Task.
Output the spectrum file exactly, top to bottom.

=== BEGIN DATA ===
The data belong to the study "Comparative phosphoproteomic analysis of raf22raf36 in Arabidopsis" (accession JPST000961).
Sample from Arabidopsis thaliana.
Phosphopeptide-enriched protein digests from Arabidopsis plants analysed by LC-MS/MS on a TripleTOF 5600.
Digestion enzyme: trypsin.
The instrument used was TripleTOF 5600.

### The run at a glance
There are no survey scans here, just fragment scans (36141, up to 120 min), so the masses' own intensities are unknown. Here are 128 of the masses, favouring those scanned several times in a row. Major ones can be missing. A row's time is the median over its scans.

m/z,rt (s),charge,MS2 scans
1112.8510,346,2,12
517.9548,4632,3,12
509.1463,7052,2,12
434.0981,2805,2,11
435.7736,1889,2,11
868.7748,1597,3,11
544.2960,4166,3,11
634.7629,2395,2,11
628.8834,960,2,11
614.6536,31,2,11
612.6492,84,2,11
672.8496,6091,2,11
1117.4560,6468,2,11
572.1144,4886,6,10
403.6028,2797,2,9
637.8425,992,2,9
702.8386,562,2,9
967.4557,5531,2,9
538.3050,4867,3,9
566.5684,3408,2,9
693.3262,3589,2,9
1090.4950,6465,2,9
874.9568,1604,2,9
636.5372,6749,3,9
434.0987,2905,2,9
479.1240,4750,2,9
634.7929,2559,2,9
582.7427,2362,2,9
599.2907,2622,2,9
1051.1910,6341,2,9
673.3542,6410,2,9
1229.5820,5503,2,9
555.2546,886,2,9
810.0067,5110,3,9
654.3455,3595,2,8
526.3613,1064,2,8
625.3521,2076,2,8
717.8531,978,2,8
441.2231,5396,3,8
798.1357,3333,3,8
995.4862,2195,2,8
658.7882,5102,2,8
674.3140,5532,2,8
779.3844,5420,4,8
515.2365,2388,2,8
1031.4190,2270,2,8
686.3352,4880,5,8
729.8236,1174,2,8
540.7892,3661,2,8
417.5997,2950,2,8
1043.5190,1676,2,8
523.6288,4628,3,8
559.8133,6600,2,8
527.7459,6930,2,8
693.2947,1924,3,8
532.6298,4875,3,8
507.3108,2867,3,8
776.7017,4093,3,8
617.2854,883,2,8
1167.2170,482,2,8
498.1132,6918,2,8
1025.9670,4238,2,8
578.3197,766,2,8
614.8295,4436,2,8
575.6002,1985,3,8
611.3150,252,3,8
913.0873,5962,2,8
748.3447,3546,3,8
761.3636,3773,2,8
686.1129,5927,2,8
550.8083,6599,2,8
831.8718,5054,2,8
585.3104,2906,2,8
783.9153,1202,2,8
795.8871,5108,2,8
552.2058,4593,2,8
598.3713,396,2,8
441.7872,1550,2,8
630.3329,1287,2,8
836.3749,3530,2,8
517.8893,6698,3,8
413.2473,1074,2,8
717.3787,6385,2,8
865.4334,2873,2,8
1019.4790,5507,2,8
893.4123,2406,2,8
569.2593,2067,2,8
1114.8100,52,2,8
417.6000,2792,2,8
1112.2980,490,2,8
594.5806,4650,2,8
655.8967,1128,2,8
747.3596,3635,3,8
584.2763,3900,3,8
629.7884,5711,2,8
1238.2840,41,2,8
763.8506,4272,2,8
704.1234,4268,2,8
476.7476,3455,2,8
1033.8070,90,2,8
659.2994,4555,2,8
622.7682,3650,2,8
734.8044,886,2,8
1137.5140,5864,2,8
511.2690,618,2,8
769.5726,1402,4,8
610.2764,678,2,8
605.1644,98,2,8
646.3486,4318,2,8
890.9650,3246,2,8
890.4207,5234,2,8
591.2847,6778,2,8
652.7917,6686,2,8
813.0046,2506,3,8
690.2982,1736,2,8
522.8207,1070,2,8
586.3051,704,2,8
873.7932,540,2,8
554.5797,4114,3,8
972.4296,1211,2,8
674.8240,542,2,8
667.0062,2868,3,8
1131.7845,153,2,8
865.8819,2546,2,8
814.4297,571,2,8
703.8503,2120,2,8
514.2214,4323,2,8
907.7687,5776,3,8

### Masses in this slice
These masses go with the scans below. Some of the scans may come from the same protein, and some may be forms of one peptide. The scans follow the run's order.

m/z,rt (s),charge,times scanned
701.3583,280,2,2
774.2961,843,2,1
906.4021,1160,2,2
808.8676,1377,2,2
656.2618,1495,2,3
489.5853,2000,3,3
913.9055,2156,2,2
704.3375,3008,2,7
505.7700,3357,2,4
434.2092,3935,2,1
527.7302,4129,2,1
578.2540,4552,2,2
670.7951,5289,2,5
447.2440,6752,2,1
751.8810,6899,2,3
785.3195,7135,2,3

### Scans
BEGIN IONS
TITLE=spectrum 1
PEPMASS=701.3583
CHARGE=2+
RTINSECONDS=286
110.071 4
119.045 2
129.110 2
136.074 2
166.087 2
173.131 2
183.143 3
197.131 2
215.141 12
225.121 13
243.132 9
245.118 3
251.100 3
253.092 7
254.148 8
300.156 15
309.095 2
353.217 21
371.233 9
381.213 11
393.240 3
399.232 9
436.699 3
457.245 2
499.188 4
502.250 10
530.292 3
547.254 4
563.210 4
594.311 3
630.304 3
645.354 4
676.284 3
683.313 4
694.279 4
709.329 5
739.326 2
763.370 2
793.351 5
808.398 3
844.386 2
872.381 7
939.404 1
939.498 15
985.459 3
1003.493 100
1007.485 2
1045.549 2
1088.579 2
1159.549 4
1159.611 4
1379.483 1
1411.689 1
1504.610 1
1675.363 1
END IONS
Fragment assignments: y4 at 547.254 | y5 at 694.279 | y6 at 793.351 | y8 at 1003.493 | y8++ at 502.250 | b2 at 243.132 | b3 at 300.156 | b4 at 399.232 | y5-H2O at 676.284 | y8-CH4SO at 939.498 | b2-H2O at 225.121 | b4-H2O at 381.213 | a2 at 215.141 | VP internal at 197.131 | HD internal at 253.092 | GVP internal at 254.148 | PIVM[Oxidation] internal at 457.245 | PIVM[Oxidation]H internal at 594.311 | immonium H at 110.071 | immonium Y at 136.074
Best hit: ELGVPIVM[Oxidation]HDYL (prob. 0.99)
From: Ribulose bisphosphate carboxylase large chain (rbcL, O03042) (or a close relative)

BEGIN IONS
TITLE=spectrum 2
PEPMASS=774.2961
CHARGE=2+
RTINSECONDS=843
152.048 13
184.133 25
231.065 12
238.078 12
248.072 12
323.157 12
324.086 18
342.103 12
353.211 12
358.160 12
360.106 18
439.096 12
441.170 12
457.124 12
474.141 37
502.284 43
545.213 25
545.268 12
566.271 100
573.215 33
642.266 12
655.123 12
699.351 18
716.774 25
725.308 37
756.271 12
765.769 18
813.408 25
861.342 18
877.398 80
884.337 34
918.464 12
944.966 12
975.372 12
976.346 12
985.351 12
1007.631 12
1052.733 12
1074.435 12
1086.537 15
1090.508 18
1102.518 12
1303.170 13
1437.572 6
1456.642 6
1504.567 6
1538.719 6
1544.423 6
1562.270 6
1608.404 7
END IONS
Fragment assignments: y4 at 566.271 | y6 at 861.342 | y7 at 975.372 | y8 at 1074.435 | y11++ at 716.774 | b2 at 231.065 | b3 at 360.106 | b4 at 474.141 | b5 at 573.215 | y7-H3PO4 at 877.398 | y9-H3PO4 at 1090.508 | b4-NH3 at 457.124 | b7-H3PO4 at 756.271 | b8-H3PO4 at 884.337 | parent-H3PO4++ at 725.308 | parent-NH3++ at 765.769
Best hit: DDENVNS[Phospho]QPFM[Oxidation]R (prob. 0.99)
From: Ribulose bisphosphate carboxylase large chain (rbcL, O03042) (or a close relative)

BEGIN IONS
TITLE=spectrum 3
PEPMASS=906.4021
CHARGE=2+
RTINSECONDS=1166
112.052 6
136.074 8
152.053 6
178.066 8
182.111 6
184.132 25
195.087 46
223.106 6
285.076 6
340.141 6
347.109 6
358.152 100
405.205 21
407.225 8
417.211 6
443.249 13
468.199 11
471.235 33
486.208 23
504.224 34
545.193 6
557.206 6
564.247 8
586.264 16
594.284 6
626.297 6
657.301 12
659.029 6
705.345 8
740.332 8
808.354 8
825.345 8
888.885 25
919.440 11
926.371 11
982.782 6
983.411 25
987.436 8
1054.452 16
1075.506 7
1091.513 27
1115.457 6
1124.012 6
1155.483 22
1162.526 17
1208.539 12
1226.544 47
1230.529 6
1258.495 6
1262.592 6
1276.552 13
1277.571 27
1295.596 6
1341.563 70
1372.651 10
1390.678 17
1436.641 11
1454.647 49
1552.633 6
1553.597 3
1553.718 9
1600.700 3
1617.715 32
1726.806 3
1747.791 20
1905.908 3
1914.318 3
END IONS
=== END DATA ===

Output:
The data belong to the study "Comparative phosphoproteomic analysis of raf22raf36 in Arabidopsis" (accession JPST000961).
Sample from Arabidopsis thaliana.
Phosphopeptide-enriched protein digests from Arabidopsis plants analysed by LC-MS/MS on a TripleTOF 5600.
Digestion enzyme: trypsin.
The instrument used was TripleTOF 5600.

### The run at a glance
There are no survey scans here, just fragment scans (36141, up to 120 min), so the masses' own intensities are unknown. Here are 128 of the masses, favouring those scanned several times in a row. Major ones can be missing. A row's time is the median over its scans.

m/z,rt (s),charge,MS2 scans
1112.8510,346,2,12
517.9548,4632,3,12
509.1463,7052,2,12
434.0981,2805,2,11
435.7736,1889,2,11
868.7748,1597,3,11
544.2960,4166,3,11
634.7629,2395,2,11
628.8834,960,2,11
614.6536,31,2,11
612.6492,84,2,11
672.8496,6091,2,11
1117.4560,6468,2,11
572.1144,4886,6,10
403.6028,2797,2,9
637.8425,992,2,9
702.8386,562,2,9
967.4557,5531,2,9
538.3050,4867,3,9
566.5684,3408,2,9
693.3262,3589,2,9
1090.4950,6465,2,9
874.9568,1604,2,9
636.5372,6749,3,9
434.0987,2905,2,9
479.1240,4750,2,9
634.7929,2559,2,9
582.7427,2362,2,9
599.2907,2622,2,9
1051.1910,6341,2,9
673.3542,6410,2,9
1229.5820,5503,2,9
555.2546,886,2,9
810.0067,5110,3,9
654.3455,3595,2,8
526.3613,1064,2,8
625.3521,2076,2,8
717.8531,978,2,8
441.2231,5396,3,8
798.1357,3333,3,8
995.4862,2195,2,8
658.7882,5102,2,8
674.3140,5532,2,8
779.3844,5420,4,8
515.2365,2388,2,8
1031.4190,2270,2,8
686.3352,4880,5,8
729.8236,1174,2,8
540.7892,3661,2,8
417.5997,2950,2,8
1043.5190,1676,2,8
523.6288,4628,3,8
559.8133,6600,2,8
527.7459,6930,2,8
693.2947,1924,3,8
532.6298,4875,3,8
507.3108,2867,3,8
776.7017,4093,3,8
617.2854,883,2,8
1167.2170,482,2,8
498.1132,6918,2,8
1025.9670,4238,2,8
578.3197,766,2,8
614.8295,4436,2,8
575.6002,1985,3,8
611.3150,252,3,8
913.0873,5962,2,8
748.3447,3546,3,8
761.3636,3773,2,8
686.1129,5927,2,8
550.8083,6599,2,8
831.8718,5054,2,8
585.3104,2906,2,8
783.9153,1202,2,8
795.8871,5108,2,8
552.2058,4593,2,8
598.3713,396,2,8
441.7872,1550,2,8
630.3329,1287,2,8
836.3749,3530,2,8
517.8893,6698,3,8
413.2473,1074,2,8
717.3787,6385,2,8
865.4334,2873,2,8
1019.4790,5507,2,8
893.4123,2406,2,8
569.2593,2067,2,8
1114.8100,52,2,8
417.6000,2792,2,8
1112.2980,490,2,8
594.5806,4650,2,8
655.8967,1128,2,8
747.3596,3635,3,8
584.2763,3900,3,8
629.7884,5711,2,8
1238.2840,41,2,8
763.8506,4272,2,8
704.1234,4268,2,8
476.7476,3455,2,8
1033.8070,90,2,8
659.2994,4555,2,8
622.7682,3650,2,8
734.8044,886,2,8
1137.5140,5864,2,8
511.2690,618,2,8
769.5726,1402,4,8
610.2764,678,2,8
605.1644,98,2,8
646.3486,4318,2,8
890.9650,3246,2,8
890.4207,5234,2,8
591.2847,6778,2,8
652.7917,6686,2,8
813.0046,2506,3,8
690.2982,1736,2,8
522.8207,1070,2,8
586.3051,704,2,8
873.7932,540,2,8
554.5797,4114,3,8
972.4296,1211,2,8
674.8240,542,2,8
667.0062,2868,3,8
1131.7845,153,2,8
865.8819,2546,2,8
814.4297,571,2,8
703.8503,2120,2,8
514.2214,4323,2,8
907.7687,5776,3,8

### Masses in this slice
These masses go with the scans below. Some of the scans may come from the same protein, and some may be forms of one peptide. The scans follow the run's order.

m/z,rt (s),charge,times scanned
701.3583,280,2,2
774.2961,843,2,1
906.4021,1160,2,2
808.8676,1377,2,2
656.2618,1495,2,3
489.5853,2000,3,3
913.9055,2156,2,2
704.3375,3008,2,7
505.7700,3357,2,4
434.2092,3935,2,1
527.7302,4129,2,1
578.2540,4552,2,2
670.7951,5289,2,5
447.2440,6752,2,1
751.8810,6899,2,3
785.3195,7135,2,3

### Scans
BEGIN IONS
TITLE=spectrum 1
PEPMASS=701.3583
CHARGE=2+
RTINSECONDS=286
110.071 4
119.045 2
129.110 2
136.074 2
166.087 2
173.131 2
183.143 3
197.131 2
215.141 12
225.121 13
243.132 9
245.118 3
251.100 3
253.092 7
254.148 8
300.156 15
309.095 2
353.217 21
371.233 9
381.213 11
393.240 3
399.232 9
436.699 3
457.245 2
499.188 4
502.250 10
530.292 3
547.254 4
563.210 4
594.311 3
630.304 3
645.354 4
676.284 3
683.313 4
694.279 4
709.329 5
739.326 2
763.370 2
793.351 5
808.398 3
844.386 2
872.381 7
939.404 1
939.498 15
985.459 3
1003.493 100
1007.485 2
1045.549 2
1088.579 2
1159.549 4
1159.611 4
1379.483 1
1411.689 1
1504.610 1
1675.363 1
END IONS
Fragment assignments: y4 at 547.254 | y5 at 694.279 | y6 at 793.351 | y8 at 1003.493 | y8++ at 502.250 | b2 at 243.132 | b3 at 300.156 | b4 at 399.232 | y5-H2O at 676.284 | y8-CH4SO at 939.498 | b2-H2O at 225.121 | b4-H2O at 381.213 | a2 at 215.141 | VP internal at 197.131 | HD internal at 253.092 | GVP internal at 254.148 | PIVM[Oxidation] internal at 457.245 | PIVM[Oxidation]H internal at 594.311 | immonium H at 110.071 | immonium Y at 136.074
Best hit: ELGVPIVM[Oxidation]HDYL (prob. 0.99)
From: Ribulose bisphosphate carboxylase large chain (rbcL, O03042) (or a close relative)

BEGIN IONS
TITLE=spectrum 2
PEPMASS=774.2961
CHARGE=2+
RTINSECONDS=843
152.048 13
184.133 25
231.065 12
238.078 12
248.072 12
323.157 12
324.086 18
342.103 12
353.211 12
358.160 12
360.106 18
439.096 12
441.170 12
457.124 12
474.141 37
502.284 43
545.213 25
545.268 12
566.271 100
573.215 33
642.266 12
655.123 12
699.351 18
716.774 25
725.308 37
756.271 12
765.769 18
813.408 25
861.342 18
877.398 80
884.337 34
918.464 12
944.966 12
975.372 12
976.346 12
985.351 12
1007.631 12
1052.733 12
1074.435 12
1086.537 15
1090.508 18
1102.518 12
1303.170 13
1437.572 6
1456.642 6
1504.567 6
1538.719 6
1544.423 6
1562.270 6
1608.404 7
END IONS
Fragment assignments: y4 at 566.271 | y6 at 861.342 | y7 at 975.372 | y8 at 1074.435 | y11++ at 716.774 | b2 at 231.065 | b3 at 360.106 | b4 at 474.141 | b5 at 573.215 | y7-H3PO4 at 877.398 | y9-H3PO4 at 1090.508 | b4-NH3 at 457.124 | b7-H3PO4 at 756.271 | b8-H3PO4 at 884.337 | parent-H3PO4++ at 725.308 | parent-NH3++ at 765.769
Best hit: DDENVNS[Phospho]QPFM[Oxidation]R (prob. 0.99)
From: Ribulose bisphosphate carboxylase large chain (rbcL, O03042) (or a close relative)

BEGIN IONS
TITLE=spectrum 3
PEPMASS=906.4021
CHARGE=2+
RTINSECONDS=1166
112.052 6
136.074 8
152.053 6
178.066 8
182.111 6
184.132 25
195.087 46
223.106 6
285.076 6
340.141 6
347.109 6
358.152 100
405.205 21
407.225 8
417.211 6
443.249 13
468.199 11
471.235 33
486.208 23
504.224 34
545.193 6
557.206 6
564.247 8
586.264 16
594.284 6
626.297 6
657.301 12
659.029 6
705.345 8
740.332 8
808.354 8
825.345 8
888.885 25
919.440 11
926.371 11
982.782 6
983.411 25
987.436 8
1054.452 16
1075.506 7
1091.513 27
1115.457 6
1124.012 6
1155.483 22
1162.526 17
1208.539 12
1226.544 47
1230.529 6
1258.495 6
1262.592 6
1276.552 13
1277.571 27
1295.596 6
1341.563 70
1372.651 10
1390.678 17
1436.641 11
1454.647 49
1552.633 6
1553.597 3
1553.718 9
1600.700 3
1617.715 32
1726.806 3
1747.791 20
1905.908 3
1914.318 3
END IONS